Article 82 EC – The Problems and The Solution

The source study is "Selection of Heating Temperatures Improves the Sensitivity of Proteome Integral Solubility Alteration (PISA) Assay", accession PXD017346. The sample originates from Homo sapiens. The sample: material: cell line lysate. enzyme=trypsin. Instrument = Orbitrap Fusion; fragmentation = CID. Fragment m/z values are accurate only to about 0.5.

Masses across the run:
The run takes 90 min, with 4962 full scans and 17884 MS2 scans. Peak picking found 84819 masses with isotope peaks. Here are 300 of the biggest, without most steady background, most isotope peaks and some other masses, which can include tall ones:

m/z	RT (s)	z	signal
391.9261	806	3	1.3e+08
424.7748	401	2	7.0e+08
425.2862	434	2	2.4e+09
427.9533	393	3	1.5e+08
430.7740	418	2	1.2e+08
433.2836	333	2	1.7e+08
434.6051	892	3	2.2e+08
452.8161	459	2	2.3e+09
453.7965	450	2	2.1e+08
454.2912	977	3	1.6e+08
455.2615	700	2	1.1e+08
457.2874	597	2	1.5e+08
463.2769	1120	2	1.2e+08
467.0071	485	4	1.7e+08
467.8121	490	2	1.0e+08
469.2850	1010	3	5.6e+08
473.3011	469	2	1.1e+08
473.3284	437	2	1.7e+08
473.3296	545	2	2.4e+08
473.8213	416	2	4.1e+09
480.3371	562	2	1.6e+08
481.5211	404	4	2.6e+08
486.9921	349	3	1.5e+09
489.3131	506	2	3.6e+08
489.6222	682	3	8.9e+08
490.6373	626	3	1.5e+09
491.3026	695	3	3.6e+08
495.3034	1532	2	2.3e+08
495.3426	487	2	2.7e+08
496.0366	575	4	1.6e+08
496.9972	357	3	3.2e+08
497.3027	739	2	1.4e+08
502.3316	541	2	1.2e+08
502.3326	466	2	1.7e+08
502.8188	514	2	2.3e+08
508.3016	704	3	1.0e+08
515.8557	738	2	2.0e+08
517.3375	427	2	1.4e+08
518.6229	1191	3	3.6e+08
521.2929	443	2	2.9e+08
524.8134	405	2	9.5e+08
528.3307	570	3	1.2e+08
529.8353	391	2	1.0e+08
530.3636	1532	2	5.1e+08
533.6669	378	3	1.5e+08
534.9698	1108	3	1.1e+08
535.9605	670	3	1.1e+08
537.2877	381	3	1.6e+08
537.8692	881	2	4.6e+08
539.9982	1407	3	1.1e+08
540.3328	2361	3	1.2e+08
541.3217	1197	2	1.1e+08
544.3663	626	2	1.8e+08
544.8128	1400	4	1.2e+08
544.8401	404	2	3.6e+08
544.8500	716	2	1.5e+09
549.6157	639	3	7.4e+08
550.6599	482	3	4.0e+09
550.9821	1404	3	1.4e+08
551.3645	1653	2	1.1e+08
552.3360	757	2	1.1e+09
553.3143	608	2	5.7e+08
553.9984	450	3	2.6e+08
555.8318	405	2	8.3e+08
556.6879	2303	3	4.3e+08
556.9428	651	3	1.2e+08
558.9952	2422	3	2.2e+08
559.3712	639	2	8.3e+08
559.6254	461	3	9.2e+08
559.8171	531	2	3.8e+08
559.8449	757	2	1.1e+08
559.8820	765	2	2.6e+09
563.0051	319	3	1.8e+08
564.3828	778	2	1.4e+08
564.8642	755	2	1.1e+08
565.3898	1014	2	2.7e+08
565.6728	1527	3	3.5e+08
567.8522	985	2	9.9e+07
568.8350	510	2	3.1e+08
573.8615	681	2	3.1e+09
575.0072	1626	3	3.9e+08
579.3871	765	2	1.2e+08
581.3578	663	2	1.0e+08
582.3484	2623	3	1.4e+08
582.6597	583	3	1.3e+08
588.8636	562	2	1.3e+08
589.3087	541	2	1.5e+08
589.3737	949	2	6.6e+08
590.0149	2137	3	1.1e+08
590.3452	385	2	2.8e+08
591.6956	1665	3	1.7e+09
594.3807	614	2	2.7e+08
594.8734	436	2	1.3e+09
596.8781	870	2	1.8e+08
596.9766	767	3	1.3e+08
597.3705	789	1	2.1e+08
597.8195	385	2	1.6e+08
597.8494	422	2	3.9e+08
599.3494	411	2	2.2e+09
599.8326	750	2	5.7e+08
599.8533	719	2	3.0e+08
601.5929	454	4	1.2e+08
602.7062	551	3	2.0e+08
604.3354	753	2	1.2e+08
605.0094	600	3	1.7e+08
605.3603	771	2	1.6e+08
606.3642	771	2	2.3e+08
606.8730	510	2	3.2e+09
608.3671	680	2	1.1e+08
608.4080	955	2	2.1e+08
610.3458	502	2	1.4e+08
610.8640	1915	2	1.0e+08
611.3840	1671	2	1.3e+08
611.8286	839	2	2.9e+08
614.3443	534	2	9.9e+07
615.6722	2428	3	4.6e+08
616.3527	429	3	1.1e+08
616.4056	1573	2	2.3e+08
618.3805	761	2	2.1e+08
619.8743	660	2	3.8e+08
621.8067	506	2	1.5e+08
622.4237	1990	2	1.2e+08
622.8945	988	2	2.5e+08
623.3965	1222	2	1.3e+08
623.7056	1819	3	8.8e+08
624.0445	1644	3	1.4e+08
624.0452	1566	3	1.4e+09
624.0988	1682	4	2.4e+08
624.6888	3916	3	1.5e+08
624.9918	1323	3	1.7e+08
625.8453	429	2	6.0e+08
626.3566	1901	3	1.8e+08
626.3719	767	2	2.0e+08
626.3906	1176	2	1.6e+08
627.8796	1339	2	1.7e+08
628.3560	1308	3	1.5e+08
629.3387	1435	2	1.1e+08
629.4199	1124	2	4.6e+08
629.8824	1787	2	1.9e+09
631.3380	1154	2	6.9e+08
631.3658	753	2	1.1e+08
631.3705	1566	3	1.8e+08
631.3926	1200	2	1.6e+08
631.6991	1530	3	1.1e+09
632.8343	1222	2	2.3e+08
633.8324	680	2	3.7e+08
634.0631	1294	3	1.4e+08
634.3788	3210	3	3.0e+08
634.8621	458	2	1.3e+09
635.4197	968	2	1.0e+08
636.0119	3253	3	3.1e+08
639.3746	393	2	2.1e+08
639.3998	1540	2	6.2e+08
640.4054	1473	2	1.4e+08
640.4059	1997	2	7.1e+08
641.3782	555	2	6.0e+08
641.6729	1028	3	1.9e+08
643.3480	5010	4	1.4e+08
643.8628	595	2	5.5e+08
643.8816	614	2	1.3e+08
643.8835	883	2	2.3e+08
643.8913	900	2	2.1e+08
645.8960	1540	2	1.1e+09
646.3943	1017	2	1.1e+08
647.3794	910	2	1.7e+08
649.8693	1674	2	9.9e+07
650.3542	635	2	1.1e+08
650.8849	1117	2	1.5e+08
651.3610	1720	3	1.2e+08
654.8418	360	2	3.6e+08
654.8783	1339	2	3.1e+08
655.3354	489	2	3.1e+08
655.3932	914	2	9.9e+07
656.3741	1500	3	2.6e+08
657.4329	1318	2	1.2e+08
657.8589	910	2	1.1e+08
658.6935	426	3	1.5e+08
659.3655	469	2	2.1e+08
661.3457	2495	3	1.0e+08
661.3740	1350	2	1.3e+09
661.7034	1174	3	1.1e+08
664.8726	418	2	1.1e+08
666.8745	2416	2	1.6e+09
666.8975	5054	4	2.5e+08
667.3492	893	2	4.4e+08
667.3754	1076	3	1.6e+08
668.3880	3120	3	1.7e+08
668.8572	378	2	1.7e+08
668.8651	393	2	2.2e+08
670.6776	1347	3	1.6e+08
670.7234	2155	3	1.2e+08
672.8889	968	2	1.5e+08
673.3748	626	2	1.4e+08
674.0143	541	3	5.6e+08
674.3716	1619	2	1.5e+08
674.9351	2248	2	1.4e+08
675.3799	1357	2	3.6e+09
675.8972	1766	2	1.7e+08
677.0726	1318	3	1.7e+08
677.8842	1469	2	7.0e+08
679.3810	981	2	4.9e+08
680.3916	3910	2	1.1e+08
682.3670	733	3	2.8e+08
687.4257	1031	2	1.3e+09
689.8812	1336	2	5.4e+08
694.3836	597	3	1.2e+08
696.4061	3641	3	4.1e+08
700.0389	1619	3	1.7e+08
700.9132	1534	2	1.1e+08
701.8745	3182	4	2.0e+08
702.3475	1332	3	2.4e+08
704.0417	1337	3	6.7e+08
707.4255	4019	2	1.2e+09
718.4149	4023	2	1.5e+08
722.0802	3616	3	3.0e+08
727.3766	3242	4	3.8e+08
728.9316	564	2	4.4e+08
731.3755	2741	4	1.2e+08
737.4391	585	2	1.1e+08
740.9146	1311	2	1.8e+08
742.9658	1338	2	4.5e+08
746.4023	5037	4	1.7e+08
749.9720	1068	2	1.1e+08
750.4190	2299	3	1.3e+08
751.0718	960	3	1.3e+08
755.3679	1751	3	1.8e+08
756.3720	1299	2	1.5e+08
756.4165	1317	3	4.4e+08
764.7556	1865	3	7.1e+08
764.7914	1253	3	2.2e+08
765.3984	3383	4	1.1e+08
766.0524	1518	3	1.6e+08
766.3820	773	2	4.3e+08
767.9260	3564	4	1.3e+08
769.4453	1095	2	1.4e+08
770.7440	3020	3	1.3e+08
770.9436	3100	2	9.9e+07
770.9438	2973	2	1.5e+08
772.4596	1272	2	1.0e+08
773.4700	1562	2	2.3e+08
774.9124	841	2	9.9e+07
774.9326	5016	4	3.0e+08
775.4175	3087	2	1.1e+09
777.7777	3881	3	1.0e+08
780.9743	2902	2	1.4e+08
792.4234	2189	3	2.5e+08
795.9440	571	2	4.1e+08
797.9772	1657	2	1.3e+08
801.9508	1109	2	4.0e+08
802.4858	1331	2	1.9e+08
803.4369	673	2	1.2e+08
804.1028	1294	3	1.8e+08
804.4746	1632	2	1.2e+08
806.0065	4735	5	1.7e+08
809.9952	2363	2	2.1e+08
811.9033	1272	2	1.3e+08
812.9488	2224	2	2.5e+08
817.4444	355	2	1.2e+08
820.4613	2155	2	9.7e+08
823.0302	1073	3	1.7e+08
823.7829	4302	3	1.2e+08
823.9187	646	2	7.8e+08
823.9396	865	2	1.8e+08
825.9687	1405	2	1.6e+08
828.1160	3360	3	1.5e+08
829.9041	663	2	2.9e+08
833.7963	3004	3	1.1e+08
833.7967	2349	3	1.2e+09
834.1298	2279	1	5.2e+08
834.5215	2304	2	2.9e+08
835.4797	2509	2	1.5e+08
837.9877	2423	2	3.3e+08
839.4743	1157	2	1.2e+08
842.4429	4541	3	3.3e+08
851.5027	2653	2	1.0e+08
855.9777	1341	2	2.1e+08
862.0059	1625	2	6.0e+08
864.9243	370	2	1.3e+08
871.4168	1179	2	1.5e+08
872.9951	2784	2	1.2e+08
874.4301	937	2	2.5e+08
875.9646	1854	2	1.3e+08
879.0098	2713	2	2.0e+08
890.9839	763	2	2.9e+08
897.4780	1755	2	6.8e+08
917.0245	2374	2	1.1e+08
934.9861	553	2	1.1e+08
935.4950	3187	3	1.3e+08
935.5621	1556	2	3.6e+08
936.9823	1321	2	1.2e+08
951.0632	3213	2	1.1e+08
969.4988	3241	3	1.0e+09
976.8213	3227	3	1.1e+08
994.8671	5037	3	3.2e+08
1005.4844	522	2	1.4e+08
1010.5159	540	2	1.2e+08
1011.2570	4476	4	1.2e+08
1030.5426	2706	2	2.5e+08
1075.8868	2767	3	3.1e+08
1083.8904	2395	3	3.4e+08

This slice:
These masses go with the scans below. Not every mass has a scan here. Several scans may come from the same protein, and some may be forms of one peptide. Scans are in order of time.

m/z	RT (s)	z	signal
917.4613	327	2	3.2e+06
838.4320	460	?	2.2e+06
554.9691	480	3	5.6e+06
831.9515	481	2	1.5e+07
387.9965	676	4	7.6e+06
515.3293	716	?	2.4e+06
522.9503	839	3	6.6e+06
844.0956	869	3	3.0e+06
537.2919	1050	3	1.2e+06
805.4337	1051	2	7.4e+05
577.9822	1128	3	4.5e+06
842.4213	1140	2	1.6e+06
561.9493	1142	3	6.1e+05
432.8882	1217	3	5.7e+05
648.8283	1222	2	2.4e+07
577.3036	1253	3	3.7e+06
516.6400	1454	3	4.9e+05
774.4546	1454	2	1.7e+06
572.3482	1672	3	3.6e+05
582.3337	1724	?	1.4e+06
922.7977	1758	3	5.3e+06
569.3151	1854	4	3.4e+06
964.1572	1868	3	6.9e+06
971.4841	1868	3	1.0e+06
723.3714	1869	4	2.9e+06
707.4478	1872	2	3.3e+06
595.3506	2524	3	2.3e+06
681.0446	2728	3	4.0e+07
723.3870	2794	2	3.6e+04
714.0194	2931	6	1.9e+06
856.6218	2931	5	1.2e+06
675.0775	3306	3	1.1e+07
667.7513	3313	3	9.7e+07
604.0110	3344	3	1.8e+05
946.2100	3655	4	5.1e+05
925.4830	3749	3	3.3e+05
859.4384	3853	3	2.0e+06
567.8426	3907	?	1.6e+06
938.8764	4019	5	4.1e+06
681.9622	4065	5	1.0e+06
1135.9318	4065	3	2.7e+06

The Commission’s Guidance paper on exclusionary abuse under Article 82 EC is open to three fundamental criticisms. First, it leads to less legal certainty, because the rules suggested are vague and imprecise, because dominant companies will not have the information needed to apply them, and because the Commission is trying to change the law, which it has no power to do. Second, it would lead to some anticompetitive effects, because in practice it discourages price competition, by discouraging individualised price negotiations and retroactive rebates, and by suggesting that the Commission will protect not-yet-as-efficient competitors from price competition. Third, it leads to too many "false positives", i.e., findings of exclusionary abuse that are not justified in economics or law. The solution is to return to the test in the Treaty as interpreted by the Court of Justice: an exclusionary abuse must involve limiting the production, marketing or technical development of competitors of the dominant company, if harm is caused to consumers.